Once the wax is melted, remove the baking sheet from the oven and place it on hot pads or a heat-resistant surface. The jars will be too hot to hold with your bare hands, but dishwashing gloves give enough protection if I’m quick with the jar. If the jars are still too hot to handle, just let them cool for a few minutes. If you aren’t fast enough, just pop them back in the oven for a few minutes to remelt the wax.
Don the dish gloves. Scented candles are usually made with 6-10 percent fragrance oils or 2-6 percent essential oils. This concentration of scented oil is higher than is recommended for use in most lotions, so while it might be tempting, do not use your wax as a lotion or massage candle unless it's specifically formulated for that purpose. The gloves will also protect your hands from the heat of the jars and from exposure to rubbing alcohol, which can dry your skin.
Now, remove the metal wick tab from the wax. I use a wooden skewer but you could also pick it out with a toothpick, or with your hands if you wear dish gloves. Discard the wick tab.
Next, pour off the melted wax. A paper cup or a container that you already plan to discard is a good place to pour off the melted wax.
While the jar is still warm, take a paper towel and wipe down the interior of the jar to remove as much wax as you can.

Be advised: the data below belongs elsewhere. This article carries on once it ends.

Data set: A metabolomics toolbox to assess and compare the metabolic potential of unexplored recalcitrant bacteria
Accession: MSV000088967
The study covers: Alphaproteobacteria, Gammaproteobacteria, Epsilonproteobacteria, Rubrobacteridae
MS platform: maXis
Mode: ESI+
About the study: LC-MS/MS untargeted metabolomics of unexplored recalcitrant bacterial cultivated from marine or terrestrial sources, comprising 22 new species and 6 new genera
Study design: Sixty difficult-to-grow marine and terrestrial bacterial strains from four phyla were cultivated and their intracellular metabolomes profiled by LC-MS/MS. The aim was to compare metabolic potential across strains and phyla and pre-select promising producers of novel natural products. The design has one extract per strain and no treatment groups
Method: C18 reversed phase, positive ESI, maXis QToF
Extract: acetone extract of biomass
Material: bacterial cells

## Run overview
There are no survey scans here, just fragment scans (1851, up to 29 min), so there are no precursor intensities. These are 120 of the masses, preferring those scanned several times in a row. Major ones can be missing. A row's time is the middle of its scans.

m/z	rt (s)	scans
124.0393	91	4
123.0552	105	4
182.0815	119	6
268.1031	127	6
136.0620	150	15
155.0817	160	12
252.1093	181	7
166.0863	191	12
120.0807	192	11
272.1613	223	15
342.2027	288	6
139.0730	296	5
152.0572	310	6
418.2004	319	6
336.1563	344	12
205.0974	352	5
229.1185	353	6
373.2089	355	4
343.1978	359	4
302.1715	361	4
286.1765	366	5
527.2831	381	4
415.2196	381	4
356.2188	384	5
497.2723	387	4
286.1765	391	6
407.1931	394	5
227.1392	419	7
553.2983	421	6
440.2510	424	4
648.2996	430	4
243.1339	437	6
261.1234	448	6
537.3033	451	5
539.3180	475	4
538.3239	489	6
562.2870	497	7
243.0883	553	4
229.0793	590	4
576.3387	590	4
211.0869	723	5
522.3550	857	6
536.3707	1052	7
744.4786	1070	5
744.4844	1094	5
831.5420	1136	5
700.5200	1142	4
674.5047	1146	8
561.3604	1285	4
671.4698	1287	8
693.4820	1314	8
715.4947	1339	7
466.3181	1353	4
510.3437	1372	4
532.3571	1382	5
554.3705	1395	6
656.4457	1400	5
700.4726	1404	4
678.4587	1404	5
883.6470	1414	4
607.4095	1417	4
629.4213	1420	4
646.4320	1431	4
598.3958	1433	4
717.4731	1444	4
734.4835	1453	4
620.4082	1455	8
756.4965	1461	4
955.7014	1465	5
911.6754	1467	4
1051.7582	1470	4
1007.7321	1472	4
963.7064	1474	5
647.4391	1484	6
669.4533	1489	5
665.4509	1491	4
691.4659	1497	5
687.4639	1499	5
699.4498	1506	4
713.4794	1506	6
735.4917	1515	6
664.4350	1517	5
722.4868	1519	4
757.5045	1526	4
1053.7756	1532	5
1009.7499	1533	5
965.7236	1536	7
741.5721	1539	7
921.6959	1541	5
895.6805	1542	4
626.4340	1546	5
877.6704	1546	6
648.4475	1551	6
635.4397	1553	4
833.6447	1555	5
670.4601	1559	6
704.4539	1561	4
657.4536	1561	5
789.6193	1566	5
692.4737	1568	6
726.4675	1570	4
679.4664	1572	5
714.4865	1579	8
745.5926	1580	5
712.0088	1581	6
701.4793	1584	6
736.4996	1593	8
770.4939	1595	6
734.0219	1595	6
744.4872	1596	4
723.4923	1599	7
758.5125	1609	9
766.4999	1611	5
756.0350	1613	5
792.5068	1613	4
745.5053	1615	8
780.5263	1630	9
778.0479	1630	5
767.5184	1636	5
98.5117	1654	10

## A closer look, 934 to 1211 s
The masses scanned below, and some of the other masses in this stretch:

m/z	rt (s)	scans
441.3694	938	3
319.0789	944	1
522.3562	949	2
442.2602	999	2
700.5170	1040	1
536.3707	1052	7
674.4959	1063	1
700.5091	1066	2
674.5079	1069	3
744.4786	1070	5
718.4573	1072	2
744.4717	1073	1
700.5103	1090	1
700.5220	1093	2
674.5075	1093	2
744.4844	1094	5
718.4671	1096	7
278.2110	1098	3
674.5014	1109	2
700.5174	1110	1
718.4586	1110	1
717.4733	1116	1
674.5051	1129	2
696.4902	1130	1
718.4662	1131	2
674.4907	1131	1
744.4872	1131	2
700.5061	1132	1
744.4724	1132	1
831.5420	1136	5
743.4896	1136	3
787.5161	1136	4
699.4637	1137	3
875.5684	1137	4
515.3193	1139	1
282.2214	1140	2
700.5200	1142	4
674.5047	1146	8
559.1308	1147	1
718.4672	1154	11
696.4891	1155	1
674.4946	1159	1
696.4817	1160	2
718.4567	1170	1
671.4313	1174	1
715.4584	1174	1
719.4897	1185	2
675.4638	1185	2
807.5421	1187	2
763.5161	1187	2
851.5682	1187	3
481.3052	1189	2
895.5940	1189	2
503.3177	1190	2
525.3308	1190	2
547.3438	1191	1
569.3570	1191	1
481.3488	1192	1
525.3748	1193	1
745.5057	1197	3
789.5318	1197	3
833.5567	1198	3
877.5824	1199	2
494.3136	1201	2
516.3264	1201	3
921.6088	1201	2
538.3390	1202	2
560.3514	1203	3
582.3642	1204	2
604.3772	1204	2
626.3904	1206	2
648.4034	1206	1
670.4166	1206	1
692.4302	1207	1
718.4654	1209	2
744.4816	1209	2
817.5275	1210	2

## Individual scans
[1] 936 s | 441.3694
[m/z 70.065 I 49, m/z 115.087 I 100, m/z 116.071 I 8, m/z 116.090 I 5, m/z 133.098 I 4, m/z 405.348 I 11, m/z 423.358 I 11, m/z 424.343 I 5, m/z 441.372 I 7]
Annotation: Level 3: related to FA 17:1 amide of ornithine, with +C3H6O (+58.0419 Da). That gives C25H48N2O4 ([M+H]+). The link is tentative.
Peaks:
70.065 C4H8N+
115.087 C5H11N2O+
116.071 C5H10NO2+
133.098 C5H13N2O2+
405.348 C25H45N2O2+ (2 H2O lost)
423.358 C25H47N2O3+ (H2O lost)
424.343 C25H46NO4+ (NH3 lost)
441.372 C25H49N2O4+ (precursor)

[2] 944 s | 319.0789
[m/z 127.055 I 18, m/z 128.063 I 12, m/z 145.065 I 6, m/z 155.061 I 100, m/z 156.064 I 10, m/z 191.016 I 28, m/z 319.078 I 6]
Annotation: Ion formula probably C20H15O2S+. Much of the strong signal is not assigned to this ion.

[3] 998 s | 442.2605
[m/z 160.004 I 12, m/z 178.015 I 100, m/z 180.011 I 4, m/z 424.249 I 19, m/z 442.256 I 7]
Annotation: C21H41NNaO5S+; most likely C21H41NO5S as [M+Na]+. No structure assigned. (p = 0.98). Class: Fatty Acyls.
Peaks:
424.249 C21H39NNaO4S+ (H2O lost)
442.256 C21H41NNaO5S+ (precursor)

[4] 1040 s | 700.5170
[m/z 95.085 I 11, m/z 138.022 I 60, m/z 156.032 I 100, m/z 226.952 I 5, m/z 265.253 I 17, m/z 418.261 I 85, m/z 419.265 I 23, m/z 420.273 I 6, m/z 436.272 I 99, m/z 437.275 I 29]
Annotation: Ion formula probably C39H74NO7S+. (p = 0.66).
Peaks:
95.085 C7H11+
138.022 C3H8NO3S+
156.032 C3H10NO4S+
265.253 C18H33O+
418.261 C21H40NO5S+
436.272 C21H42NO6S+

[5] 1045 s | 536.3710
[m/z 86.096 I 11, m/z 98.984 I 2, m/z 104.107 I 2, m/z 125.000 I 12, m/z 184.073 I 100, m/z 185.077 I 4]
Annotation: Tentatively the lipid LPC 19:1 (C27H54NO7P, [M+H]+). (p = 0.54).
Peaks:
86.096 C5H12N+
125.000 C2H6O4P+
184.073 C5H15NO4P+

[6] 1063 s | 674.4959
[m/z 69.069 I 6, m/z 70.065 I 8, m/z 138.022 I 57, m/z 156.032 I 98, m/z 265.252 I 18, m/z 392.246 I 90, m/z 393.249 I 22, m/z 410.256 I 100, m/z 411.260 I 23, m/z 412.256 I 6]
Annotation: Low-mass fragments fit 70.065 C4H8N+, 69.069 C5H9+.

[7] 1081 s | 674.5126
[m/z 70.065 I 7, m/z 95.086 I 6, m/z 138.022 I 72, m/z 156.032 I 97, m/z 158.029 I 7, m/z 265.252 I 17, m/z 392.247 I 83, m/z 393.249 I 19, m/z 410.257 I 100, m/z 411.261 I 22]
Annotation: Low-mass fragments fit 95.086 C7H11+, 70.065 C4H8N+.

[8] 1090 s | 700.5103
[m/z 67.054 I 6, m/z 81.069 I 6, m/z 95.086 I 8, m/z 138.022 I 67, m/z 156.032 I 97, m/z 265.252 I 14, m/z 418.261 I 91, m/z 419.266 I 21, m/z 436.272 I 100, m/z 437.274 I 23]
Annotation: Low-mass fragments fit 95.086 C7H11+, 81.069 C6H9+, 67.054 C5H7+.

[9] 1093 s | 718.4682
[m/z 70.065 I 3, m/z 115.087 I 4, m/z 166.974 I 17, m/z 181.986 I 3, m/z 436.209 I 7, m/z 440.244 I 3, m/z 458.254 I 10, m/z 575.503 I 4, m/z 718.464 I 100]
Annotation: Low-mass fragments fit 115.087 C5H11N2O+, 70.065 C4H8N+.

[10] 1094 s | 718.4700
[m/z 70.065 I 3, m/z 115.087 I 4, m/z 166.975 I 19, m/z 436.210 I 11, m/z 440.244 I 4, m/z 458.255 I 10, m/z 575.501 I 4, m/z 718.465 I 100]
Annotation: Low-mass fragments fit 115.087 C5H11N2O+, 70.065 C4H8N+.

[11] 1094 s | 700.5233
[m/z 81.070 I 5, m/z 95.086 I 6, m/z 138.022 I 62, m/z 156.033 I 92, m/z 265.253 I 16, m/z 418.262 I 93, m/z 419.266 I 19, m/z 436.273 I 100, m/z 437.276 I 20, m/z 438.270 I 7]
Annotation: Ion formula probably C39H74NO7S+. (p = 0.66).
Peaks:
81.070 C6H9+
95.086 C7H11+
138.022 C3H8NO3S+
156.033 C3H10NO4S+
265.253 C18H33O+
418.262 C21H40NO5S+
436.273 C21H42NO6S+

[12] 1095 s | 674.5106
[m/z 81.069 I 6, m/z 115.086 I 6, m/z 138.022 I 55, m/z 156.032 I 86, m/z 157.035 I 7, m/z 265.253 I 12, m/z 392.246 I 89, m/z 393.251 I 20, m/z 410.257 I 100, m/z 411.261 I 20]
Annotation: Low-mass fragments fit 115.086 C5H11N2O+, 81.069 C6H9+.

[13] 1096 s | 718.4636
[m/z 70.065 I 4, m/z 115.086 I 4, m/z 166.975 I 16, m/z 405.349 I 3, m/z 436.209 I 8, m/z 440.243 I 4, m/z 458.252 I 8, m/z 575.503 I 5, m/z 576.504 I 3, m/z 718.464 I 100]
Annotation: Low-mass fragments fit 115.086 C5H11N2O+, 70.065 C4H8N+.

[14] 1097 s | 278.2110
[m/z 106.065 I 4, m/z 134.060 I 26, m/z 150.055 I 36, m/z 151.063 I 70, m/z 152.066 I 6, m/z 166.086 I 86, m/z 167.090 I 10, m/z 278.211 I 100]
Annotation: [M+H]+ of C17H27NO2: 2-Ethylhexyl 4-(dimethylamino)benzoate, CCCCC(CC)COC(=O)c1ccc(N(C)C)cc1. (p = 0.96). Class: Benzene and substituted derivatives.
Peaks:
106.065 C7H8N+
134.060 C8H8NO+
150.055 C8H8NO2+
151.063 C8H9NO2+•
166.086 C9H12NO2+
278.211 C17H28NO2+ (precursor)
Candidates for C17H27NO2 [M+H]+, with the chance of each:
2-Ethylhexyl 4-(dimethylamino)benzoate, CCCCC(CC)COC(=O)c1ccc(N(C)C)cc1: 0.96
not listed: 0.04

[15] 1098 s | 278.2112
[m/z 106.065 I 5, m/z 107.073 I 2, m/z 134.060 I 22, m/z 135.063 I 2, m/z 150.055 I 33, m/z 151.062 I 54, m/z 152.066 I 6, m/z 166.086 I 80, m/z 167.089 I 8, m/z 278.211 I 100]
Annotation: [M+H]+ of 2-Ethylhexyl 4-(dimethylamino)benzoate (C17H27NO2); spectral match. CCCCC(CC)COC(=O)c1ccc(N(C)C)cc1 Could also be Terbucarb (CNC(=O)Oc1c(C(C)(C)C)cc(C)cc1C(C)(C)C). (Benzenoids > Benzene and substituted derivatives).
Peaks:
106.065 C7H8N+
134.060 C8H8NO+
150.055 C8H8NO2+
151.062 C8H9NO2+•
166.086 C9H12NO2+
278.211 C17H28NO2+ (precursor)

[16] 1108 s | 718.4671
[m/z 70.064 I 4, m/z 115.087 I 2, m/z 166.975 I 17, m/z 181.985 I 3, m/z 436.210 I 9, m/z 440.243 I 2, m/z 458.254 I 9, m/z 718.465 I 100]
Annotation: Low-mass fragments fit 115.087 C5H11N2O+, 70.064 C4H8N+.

Wet a clean paper towel with a little rubbing alcohol and wipe down the interior of the jar to remove any remaining wax that clings to the walls. If the wax has hardened and you think more can be wiped away, you can reheat the jar and wipe it again. One paper towel can be used on several jars before you need to get a new towel. Used towels can be dried, cut up into squares, and used in the wax melt fire starters in place of dryer lint.
Repeat this process for all of your jars.
After wiping down with rubbing alcohol, you can now wash your jars with dish soap and water by hand or in your dishwasher.
Now you can enjoy your repurposed jar. If you plan to use it as a drinking glass, check out my tip on Instagram for making Goddess Water 🙂
Do You Know About my Vessel Return Program?
It’s true, I collect clean, wax-free Spanish glass jars. If you are in the Pittsburgh area, I collect your used candle glass jars during Pop-Ups and Vendor Markets. Just save your jar (or jars) until you see me again. I’ll give you a discount on your next candle purchase. I advertise my popups and vendor market locations and dates on Instagram and my website.
If you aren’t near Pittsburgh, I have a more formal vessel return program. I ask that you collect at least 6 vessels to return - this amount is the best trade-off between carbon emissions associated with transit, shipping costs, and ensuring the glass remains intact after shipping. Just reach out to me at email@example.com with the words “vessel return” in the subject line.